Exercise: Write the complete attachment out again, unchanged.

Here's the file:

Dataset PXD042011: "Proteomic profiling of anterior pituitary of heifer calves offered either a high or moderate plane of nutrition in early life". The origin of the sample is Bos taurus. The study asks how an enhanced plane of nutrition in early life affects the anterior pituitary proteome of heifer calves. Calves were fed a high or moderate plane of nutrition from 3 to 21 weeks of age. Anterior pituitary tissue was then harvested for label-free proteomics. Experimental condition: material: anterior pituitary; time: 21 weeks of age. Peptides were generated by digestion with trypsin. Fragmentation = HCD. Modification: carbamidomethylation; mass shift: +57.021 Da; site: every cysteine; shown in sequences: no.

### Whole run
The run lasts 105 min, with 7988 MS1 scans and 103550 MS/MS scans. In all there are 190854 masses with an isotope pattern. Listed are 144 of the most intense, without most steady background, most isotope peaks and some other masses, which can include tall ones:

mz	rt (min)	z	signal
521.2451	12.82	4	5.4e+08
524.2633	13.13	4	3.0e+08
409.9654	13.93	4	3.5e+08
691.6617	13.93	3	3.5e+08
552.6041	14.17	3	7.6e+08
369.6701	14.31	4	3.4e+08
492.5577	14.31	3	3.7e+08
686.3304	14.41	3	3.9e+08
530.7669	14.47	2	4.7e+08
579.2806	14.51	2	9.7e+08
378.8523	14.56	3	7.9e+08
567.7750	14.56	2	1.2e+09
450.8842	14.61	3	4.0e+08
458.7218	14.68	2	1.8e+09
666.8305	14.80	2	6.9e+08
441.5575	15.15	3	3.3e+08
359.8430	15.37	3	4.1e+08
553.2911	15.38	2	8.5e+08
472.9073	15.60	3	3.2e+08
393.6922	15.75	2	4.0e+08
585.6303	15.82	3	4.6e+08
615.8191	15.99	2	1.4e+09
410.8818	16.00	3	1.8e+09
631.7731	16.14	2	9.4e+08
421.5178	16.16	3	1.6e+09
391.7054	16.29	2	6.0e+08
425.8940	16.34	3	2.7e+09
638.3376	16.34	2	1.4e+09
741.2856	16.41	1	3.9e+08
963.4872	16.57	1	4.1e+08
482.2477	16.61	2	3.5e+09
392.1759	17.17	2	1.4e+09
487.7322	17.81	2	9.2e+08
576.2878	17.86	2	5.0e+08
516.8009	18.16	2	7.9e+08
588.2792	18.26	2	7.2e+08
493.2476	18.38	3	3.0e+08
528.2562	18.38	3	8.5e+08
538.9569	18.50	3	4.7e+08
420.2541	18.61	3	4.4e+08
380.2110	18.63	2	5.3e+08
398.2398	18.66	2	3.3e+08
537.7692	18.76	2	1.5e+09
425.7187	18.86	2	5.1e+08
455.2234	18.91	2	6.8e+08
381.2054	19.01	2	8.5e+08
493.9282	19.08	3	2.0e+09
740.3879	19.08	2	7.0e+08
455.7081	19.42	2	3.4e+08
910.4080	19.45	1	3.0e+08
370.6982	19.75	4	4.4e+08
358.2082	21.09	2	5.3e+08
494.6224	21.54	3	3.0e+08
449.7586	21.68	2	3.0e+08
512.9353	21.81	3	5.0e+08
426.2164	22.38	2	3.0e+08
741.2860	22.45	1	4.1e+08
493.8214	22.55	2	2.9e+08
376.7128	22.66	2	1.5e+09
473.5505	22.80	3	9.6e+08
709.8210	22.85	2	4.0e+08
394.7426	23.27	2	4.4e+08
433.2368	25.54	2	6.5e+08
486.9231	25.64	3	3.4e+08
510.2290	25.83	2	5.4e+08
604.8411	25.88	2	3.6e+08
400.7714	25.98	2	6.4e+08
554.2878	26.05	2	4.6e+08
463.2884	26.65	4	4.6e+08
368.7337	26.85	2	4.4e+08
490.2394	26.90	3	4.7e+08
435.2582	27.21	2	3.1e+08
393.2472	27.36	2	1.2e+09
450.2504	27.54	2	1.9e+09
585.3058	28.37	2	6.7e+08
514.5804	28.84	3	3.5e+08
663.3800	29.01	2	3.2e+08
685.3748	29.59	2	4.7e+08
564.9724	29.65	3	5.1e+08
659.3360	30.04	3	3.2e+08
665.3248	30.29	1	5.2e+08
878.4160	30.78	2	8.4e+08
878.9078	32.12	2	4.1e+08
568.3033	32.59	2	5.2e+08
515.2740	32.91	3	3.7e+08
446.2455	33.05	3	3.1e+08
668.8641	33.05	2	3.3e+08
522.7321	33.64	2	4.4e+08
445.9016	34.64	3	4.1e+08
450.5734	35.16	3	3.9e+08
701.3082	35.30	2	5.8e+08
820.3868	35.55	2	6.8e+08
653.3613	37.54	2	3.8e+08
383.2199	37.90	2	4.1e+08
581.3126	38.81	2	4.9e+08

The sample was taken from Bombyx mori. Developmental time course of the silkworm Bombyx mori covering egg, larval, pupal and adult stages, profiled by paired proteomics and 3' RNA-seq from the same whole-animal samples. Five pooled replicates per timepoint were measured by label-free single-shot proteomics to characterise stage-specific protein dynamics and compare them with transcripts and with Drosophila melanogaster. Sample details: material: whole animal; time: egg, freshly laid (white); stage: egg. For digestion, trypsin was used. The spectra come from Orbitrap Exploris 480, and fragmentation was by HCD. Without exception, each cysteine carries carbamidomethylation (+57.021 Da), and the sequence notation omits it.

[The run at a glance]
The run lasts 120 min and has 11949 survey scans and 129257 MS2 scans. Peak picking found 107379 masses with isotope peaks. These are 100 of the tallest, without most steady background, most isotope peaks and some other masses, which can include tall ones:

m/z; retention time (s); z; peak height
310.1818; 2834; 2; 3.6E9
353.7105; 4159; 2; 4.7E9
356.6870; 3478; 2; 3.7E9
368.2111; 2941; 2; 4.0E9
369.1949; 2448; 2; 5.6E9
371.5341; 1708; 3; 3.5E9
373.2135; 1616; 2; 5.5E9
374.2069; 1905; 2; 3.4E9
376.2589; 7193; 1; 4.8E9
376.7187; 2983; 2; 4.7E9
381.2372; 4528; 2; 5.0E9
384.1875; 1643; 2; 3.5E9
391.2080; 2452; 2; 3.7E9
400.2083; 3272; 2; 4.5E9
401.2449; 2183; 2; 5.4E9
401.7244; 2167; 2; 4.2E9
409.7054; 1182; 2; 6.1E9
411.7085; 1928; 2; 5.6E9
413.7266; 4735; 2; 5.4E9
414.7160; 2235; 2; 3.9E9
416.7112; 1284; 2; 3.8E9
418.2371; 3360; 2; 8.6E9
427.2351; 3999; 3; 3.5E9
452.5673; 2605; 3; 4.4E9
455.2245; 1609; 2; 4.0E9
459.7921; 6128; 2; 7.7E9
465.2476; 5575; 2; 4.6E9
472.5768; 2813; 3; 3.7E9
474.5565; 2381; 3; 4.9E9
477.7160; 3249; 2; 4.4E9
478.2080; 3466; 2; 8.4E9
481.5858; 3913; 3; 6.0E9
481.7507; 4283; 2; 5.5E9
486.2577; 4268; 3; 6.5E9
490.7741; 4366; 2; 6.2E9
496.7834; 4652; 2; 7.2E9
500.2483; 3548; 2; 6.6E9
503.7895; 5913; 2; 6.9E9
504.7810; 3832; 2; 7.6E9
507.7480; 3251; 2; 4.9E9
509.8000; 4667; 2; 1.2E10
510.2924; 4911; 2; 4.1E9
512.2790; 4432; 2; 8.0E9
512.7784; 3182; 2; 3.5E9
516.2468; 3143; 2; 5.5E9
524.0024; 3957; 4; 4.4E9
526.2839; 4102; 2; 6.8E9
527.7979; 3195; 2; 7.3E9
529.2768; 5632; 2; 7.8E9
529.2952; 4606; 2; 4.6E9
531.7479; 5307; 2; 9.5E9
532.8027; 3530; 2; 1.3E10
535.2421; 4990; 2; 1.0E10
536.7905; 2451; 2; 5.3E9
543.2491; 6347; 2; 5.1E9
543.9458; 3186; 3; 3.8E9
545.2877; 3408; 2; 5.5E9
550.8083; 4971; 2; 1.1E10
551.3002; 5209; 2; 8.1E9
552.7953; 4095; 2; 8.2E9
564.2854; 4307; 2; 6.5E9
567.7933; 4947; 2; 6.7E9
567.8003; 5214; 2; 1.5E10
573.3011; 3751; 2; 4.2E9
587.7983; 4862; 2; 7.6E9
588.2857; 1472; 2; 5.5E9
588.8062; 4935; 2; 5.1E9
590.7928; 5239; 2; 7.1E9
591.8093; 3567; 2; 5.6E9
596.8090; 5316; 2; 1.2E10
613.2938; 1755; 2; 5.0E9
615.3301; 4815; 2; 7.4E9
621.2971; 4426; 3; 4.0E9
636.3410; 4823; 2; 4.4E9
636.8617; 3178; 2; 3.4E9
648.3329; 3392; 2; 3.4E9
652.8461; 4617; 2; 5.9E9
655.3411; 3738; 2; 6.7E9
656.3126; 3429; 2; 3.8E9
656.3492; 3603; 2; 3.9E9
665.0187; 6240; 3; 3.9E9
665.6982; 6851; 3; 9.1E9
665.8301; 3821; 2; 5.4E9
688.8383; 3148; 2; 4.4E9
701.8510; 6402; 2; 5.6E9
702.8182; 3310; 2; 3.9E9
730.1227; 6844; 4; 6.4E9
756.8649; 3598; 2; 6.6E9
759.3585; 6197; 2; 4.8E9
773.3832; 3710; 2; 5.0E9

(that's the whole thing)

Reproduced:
Dataset PXD042011: "Proteomic profiling of anterior pituitary of heifer calves offered either a high or moderate plane of nutrition in early life". The origin of the sample is Bos taurus. The study asks how an enhanced plane of nutrition in early life affects the anterior pituitary proteome of heifer calves. Calves were fed a high or moderate plane of nutrition from 3 to 21 weeks of age. Anterior pituitary tissue was then harvested for label-free proteomics. Experimental condition: material: anterior pituitary; time: 21 weeks of age. Peptides were generated by digestion with trypsin. Fragmentation = HCD. Modification: carbamidomethylation; mass shift: +57.021 Da; site: every cysteine; shown in sequences: no.

### Whole run
The run lasts 105 min, with 7988 MS1 scans and 103550 MS/MS scans. In all there are 190854 masses with an isotope pattern. Listed are 144 of the most intense, without most steady background, most isotope peaks and some other masses, which can include tall ones:

mz	rt (min)	z	signal
521.2451	12.82	4	5.4e+08
524.2633	13.13	4	3.0e+08
409.9654	13.93	4	3.5e+08
691.6617	13.93	3	3.5e+08
552.6041	14.17	3	7.6e+08
369.6701	14.31	4	3.4e+08
492.5577	14.31	3	3.7e+08
686.3304	14.41	3	3.9e+08
530.7669	14.47	2	4.7e+08
579.2806	14.51	2	9.7e+08
378.8523	14.56	3	7.9e+08
567.7750	14.56	2	1.2e+09
450.8842	14.61	3	4.0e+08
458.7218	14.68	2	1.8e+09
666.8305	14.80	2	6.9e+08
441.5575	15.15	3	3.3e+08
359.8430	15.37	3	4.1e+08
553.2911	15.38	2	8.5e+08
472.9073	15.60	3	3.2e+08
393.6922	15.75	2	4.0e+08
585.6303	15.82	3	4.6e+08
615.8191	15.99	2	1.4e+09
410.8818	16.00	3	1.8e+09
631.7731	16.14	2	9.4e+08
421.5178	16.16	3	1.6e+09
391.7054	16.29	2	6.0e+08
425.8940	16.34	3	2.7e+09
638.3376	16.34	2	1.4e+09
741.2856	16.41	1	3.9e+08
963.4872	16.57	1	4.1e+08
482.2477	16.61	2	3.5e+09
392.1759	17.17	2	1.4e+09
487.7322	17.81	2	9.2e+08
576.2878	17.86	2	5.0e+08
516.8009	18.16	2	7.9e+08
588.2792	18.26	2	7.2e+08
493.2476	18.38	3	3.0e+08
528.2562	18.38	3	8.5e+08
538.9569	18.50	3	4.7e+08
420.2541	18.61	3	4.4e+08
380.2110	18.63	2	5.3e+08
398.2398	18.66	2	3.3e+08
537.7692	18.76	2	1.5e+09
425.7187	18.86	2	5.1e+08
455.2234	18.91	2	6.8e+08
381.2054	19.01	2	8.5e+08
493.9282	19.08	3	2.0e+09
740.3879	19.08	2	7.0e+08
455.7081	19.42	2	3.4e+08
910.4080	19.45	1	3.0e+08
370.6982	19.75	4	4.4e+08
358.2082	21.09	2	5.3e+08
494.6224	21.54	3	3.0e+08
449.7586	21.68	2	3.0e+08
512.9353	21.81	3	5.0e+08
426.2164	22.38	2	3.0e+08
741.2860	22.45	1	4.1e+08
493.8214	22.55	2	2.9e+08
376.7128	22.66	2	1.5e+09
473.5505	22.80	3	9.6e+08
709.8210	22.85	2	4.0e+08
394.7426	23.27	2	4.4e+08
433.2368	25.54	2	6.5e+08
486.9231	25.64	3	3.4e+08
510.2290	25.83	2	5.4e+08
604.8411	25.88	2	3.6e+08
400.7714	25.98	2	6.4e+08
554.2878	26.05	2	4.6e+08
463.2884	26.65	4	4.6e+08
368.7337	26.85	2	4.4e+08
490.2394	26.90	3	4.7e+08
435.2582	27.21	2	3.1e+08
393.2472	27.36	2	1.2e+09
450.2504	27.54	2	1.9e+09
585.3058	28.37	2	6.7e+08
514.5804	28.84	3	3.5e+08
663.3800	29.01	2	3.2e+08
685.3748	29.59	2	4.7e+08
564.9724	29.65	3	5.1e+08
659.3360	30.04	3	3.2e+08
665.3248	30.29	1	5.2e+08
878.4160	30.78	2	8.4e+08
878.9078	32.12	2	4.1e+08
568.3033	32.59	2	5.2e+08
515.2740	32.91	3	3.7e+08
446.2455	33.05	3	3.1e+08
668.8641	33.05	2	3.3e+08
522.7321	33.64	2	4.4e+08
445.9016	34.64	3	4.1e+08
450.5734	35.16	3	3.9e+08
701.3082	35.30	2	5.8e+08
820.3868	35.55	2	6.8e+08
653.3613	37.54	2	3.8e+08
383.2199	37.90	2	4.1e+08
581.3126	38.81	2	4.9e+08

The sample was taken from Bombyx mori. Developmental time course of the silkworm Bombyx mori covering egg, larval, pupal and adult stages, profiled by paired proteomics and 3' RNA-seq from the same whole-animal samples. Five pooled replicates per timepoint were measured by label-free single-shot proteomics to characterise stage-specific protein dynamics and compare them with transcripts and with Drosophila melanogaster. Sample details: material: whole animal; time: egg, freshly laid (white); stage: egg. For digestion, trypsin was used. The spectra come from Orbitrap Exploris 480, and fragmentation was by HCD. Without exception, each cysteine carries carbamidomethylation (+57.021 Da), and the sequence notation omits it.

[The run at a glance]
The run lasts 120 min and has 11949 survey scans and 129257 MS2 scans. Peak picking found 107379 masses with isotope peaks. These are 100 of the tallest, without most steady background, most isotope peaks and some other masses, which can include tall ones:

m/z; retention time (s); z; peak height
310.1818; 2834; 2; 3.6E9
353.7105; 4159; 2; 4.7E9
356.6870; 3478; 2; 3.7E9
368.2111; 2941; 2; 4.0E9
369.1949; 2448; 2; 5.6E9
371.5341; 1708; 3; 3.5E9
373.2135; 1616; 2; 5.5E9
374.2069; 1905; 2; 3.4E9
376.2589; 7193; 1; 4.8E9
376.7187; 2983; 2; 4.7E9
381.2372; 4528; 2; 5.0E9
384.1875; 1643; 2; 3.5E9
391.2080; 2452; 2; 3.7E9
400.2083; 3272; 2; 4.5E9
401.2449; 2183; 2; 5.4E9
401.7244; 2167; 2; 4.2E9
409.7054; 1182; 2; 6.1E9
411.7085; 1928; 2; 5.6E9
413.7266; 4735; 2; 5.4E9
414.7160; 2235; 2; 3.9E9
416.7112; 1284; 2; 3.8E9
418.2371; 3360; 2; 8.6E9
427.2351; 3999; 3; 3.5E9
452.5673; 2605; 3; 4.4E9
455.2245; 1609; 2; 4.0E9
459.7921; 6128; 2; 7.7E9
465.2476; 5575; 2; 4.6E9
472.5768; 2813; 3; 3.7E9
474.5565; 2381; 3; 4.9E9
477.7160; 3249; 2; 4.4E9
478.2080; 3466; 2; 8.4E9
481.5858; 3913; 3; 6.0E9
481.7507; 4283; 2; 5.5E9
486.2577; 4268; 3; 6.5E9
490.7741; 4366; 2; 6.2E9
496.7834; 4652; 2; 7.2E9
500.2483; 3548; 2; 6.6E9
503.7895; 5913; 2; 6.9E9
504.7810; 3832; 2; 7.6E9
507.7480; 3251; 2; 4.9E9
509.8000; 4667; 2; 1.2E10
510.2924; 4911; 2; 4.1E9
512.2790; 4432; 2; 8.0E9
512.7784; 3182; 2; 3.5E9
516.2468; 3143; 2; 5.5E9
524.0024; 3957; 4; 4.4E9
526.2839; 4102; 2; 6.8E9
527.7979; 3195; 2; 7.3E9
529.2768; 5632; 2; 7.8E9
529.2952; 4606; 2; 4.6E9
531.7479; 5307; 2; 9.5E9
532.8027; 3530; 2; 1.3E10
535.2421; 4990; 2; 1.0E10
536.7905; 2451; 2; 5.3E9
543.2491; 6347; 2; 5.1E9
543.9458; 3186; 3; 3.8E9
545.2877; 3408; 2; 5.5E9
550.8083; 4971; 2; 1.1E10
551.3002; 5209; 2; 8.1E9
552.7953; 4095; 2; 8.2E9
564.2854; 4307; 2; 6.5E9
567.7933; 4947; 2; 6.7E9
567.8003; 5214; 2; 1.5E10
573.3011; 3751; 2; 4.2E9
587.7983; 4862; 2; 7.6E9
588.2857; 1472; 2; 5.5E9
588.8062; 4935; 2; 5.1E9
590.7928; 5239; 2; 7.1E9
591.8093; 3567; 2; 5.6E9
596.8090; 5316; 2; 1.2E10
613.2938; 1755; 2; 5.0E9
615.3301; 4815; 2; 7.4E9
621.2971; 4426; 3; 4.0E9
636.3410; 4823; 2; 4.4E9
636.8617; 3178; 2; 3.4E9
648.3329; 3392; 2; 3.4E9
652.8461; 4617; 2; 5.9E9
655.3411; 3738; 2; 6.7E9
656.3126; 3429; 2; 3.8E9
656.3492; 3603; 2; 3.9E9
665.0187; 6240; 3; 3.9E9
665.6982; 6851; 3; 9.1E9
665.8301; 3821; 2; 5.4E9
688.8383; 3148; 2; 4.4E9
701.8510; 6402; 2; 5.6E9
702.8182; 3310; 2; 3.9E9
730.1227; 6844; 4; 6.4E9
756.8649; 3598; 2; 6.6E9
759.3585; 6197; 2; 4.8E9
773.3832; 3710; 2; 5.0E9